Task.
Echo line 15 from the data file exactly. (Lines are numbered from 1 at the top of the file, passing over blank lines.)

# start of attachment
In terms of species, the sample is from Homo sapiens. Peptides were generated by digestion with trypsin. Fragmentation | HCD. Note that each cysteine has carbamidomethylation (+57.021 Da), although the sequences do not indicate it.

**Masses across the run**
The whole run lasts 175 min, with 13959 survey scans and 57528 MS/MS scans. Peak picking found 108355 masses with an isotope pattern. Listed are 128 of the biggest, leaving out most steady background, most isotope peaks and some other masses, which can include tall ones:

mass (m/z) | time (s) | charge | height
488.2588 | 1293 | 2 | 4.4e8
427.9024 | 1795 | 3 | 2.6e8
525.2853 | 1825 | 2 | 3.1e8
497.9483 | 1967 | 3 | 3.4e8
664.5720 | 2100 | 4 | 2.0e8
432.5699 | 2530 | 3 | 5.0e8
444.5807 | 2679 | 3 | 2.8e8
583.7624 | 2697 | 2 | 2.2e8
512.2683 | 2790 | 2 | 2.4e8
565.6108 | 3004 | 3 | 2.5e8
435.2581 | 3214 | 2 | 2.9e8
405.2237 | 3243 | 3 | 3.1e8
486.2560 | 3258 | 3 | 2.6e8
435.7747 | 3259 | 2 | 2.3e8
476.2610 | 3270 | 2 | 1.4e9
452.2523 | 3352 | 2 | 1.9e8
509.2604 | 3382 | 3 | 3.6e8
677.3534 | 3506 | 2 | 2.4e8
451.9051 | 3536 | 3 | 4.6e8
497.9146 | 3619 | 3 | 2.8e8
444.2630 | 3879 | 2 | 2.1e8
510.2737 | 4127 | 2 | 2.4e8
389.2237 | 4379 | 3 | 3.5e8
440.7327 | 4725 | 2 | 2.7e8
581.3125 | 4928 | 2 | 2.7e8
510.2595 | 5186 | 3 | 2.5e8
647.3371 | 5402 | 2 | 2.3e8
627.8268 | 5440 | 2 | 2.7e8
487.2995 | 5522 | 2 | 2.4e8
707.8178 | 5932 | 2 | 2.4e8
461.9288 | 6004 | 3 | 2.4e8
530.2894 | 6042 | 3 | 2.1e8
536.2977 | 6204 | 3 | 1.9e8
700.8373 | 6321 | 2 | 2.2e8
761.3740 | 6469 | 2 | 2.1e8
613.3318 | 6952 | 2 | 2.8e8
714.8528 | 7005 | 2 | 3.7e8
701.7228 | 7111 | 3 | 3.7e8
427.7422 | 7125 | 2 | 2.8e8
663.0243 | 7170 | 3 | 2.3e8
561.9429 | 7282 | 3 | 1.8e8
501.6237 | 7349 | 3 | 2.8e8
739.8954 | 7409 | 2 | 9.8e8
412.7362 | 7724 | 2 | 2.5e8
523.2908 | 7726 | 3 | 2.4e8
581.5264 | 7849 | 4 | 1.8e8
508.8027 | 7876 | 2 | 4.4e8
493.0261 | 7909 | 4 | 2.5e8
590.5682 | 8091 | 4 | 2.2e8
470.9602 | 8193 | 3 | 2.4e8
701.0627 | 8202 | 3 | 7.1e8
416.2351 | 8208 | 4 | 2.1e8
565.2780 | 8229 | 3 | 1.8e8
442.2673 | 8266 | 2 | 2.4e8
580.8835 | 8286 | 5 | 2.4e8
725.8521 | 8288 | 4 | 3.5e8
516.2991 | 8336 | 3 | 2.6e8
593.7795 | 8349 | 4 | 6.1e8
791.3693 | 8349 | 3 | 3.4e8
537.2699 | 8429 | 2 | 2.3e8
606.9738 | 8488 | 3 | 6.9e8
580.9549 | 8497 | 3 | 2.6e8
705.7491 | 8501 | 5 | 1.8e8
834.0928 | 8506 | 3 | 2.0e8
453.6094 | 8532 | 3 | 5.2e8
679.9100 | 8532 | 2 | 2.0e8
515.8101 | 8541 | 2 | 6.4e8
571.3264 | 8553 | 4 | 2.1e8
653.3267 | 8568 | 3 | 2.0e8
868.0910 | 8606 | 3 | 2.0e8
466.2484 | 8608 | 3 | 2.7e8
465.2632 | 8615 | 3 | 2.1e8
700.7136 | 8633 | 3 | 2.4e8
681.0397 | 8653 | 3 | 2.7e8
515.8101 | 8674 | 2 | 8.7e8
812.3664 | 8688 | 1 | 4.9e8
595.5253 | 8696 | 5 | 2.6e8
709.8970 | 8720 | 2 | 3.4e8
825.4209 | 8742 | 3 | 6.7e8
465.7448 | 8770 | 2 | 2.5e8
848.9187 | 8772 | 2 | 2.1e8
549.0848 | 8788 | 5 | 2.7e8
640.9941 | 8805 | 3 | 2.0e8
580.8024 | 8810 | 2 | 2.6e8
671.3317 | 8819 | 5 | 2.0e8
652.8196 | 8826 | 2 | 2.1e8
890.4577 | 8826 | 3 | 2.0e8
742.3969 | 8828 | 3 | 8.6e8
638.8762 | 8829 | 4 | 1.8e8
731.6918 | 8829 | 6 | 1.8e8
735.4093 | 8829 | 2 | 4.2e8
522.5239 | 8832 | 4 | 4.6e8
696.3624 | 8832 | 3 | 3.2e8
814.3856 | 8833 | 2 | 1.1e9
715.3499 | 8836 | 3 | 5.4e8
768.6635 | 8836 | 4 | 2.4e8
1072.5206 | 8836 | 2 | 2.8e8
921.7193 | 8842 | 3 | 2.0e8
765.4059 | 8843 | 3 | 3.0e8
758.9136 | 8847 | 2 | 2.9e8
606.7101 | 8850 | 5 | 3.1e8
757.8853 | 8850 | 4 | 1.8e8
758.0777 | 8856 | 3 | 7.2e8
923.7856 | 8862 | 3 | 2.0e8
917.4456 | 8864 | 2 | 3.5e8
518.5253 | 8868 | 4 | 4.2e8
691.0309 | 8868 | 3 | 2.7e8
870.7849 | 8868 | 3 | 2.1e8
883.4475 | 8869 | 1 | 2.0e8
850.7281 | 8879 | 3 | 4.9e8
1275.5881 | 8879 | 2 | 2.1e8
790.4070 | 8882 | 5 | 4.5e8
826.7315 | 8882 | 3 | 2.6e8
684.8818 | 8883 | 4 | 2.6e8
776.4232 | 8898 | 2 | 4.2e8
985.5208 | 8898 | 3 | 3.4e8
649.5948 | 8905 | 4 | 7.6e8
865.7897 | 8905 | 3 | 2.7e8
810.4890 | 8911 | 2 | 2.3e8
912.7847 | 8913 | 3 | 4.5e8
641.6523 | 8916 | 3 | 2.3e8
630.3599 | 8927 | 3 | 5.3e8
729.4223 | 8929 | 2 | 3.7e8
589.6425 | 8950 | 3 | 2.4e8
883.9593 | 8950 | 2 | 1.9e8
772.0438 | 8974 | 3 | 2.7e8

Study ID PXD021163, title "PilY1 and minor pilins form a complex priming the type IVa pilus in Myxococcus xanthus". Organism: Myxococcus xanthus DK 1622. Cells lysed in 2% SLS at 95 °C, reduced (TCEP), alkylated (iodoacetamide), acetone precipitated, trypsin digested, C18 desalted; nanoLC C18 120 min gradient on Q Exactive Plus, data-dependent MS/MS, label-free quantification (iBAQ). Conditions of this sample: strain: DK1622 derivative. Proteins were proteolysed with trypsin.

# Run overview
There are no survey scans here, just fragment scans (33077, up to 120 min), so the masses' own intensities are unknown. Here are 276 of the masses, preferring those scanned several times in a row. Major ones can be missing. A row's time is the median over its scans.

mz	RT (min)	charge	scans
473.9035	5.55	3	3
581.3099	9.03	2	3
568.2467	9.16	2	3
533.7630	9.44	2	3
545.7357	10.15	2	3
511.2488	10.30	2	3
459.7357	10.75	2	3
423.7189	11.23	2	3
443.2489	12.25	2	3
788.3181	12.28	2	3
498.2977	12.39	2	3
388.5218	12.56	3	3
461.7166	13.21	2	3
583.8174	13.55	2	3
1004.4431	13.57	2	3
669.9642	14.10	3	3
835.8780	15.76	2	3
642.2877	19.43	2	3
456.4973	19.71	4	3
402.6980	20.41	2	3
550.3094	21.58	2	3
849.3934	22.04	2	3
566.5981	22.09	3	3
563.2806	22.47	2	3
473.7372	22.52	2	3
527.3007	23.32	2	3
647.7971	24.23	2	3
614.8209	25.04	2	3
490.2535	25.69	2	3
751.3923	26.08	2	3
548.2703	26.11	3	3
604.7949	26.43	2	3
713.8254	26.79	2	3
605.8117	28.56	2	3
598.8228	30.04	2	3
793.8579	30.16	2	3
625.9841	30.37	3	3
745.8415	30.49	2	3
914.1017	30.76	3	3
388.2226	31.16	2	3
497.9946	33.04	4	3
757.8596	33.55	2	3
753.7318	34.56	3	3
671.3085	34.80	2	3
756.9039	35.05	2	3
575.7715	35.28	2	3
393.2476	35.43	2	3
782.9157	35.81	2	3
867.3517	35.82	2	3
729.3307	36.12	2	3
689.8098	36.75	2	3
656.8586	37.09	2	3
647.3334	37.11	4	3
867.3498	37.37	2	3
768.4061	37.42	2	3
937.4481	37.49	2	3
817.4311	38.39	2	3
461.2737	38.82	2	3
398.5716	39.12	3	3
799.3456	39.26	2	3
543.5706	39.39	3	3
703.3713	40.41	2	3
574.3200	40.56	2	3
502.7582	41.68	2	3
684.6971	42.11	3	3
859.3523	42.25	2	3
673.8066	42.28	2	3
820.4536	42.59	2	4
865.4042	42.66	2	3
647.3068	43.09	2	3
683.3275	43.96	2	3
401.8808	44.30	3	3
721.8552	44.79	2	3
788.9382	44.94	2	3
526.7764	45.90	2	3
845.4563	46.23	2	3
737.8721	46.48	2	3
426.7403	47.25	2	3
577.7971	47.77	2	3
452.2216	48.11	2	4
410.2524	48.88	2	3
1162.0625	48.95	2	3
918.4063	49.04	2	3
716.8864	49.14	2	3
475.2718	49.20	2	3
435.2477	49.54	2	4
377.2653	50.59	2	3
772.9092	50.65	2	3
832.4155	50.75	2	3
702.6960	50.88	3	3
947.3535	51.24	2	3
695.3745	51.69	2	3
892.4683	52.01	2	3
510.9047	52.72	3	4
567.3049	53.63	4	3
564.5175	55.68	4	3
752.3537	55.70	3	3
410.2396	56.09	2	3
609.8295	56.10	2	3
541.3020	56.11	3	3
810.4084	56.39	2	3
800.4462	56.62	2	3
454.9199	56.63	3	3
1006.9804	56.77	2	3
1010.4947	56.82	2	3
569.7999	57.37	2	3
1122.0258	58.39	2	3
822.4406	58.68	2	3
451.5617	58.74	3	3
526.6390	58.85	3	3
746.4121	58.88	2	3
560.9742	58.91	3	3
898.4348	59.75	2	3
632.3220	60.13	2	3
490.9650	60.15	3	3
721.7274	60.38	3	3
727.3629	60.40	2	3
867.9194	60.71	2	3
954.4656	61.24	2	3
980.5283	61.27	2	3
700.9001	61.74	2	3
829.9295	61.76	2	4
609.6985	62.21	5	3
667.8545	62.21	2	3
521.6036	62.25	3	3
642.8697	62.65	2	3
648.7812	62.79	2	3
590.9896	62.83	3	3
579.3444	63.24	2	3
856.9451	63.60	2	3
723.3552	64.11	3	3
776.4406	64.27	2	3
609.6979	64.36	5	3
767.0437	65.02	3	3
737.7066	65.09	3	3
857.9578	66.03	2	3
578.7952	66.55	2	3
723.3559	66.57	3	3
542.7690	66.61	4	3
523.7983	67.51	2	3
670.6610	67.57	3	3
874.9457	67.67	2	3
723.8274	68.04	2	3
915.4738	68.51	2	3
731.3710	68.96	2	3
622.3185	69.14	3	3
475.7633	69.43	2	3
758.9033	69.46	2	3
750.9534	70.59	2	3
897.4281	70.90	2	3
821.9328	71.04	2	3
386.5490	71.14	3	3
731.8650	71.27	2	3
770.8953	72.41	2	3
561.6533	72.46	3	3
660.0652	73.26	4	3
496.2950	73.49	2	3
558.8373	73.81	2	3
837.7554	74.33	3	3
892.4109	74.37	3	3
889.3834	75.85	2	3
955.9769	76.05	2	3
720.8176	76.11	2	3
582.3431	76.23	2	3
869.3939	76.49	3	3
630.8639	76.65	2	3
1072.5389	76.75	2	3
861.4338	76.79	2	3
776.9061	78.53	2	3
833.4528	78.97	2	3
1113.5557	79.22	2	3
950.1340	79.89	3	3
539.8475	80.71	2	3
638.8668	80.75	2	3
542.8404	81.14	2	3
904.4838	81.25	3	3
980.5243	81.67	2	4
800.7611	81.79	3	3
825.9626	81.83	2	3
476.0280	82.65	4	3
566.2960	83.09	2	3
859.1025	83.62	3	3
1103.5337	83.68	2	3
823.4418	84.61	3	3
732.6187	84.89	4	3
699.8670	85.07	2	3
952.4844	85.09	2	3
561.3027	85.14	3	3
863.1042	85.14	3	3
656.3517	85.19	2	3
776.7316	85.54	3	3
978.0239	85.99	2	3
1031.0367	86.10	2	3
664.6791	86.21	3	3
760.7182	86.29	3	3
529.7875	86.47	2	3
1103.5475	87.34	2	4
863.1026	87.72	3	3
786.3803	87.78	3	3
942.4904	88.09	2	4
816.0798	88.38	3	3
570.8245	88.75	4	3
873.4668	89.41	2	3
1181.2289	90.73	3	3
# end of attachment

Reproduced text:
435.2581 | 3214 | 2 | 2.9e8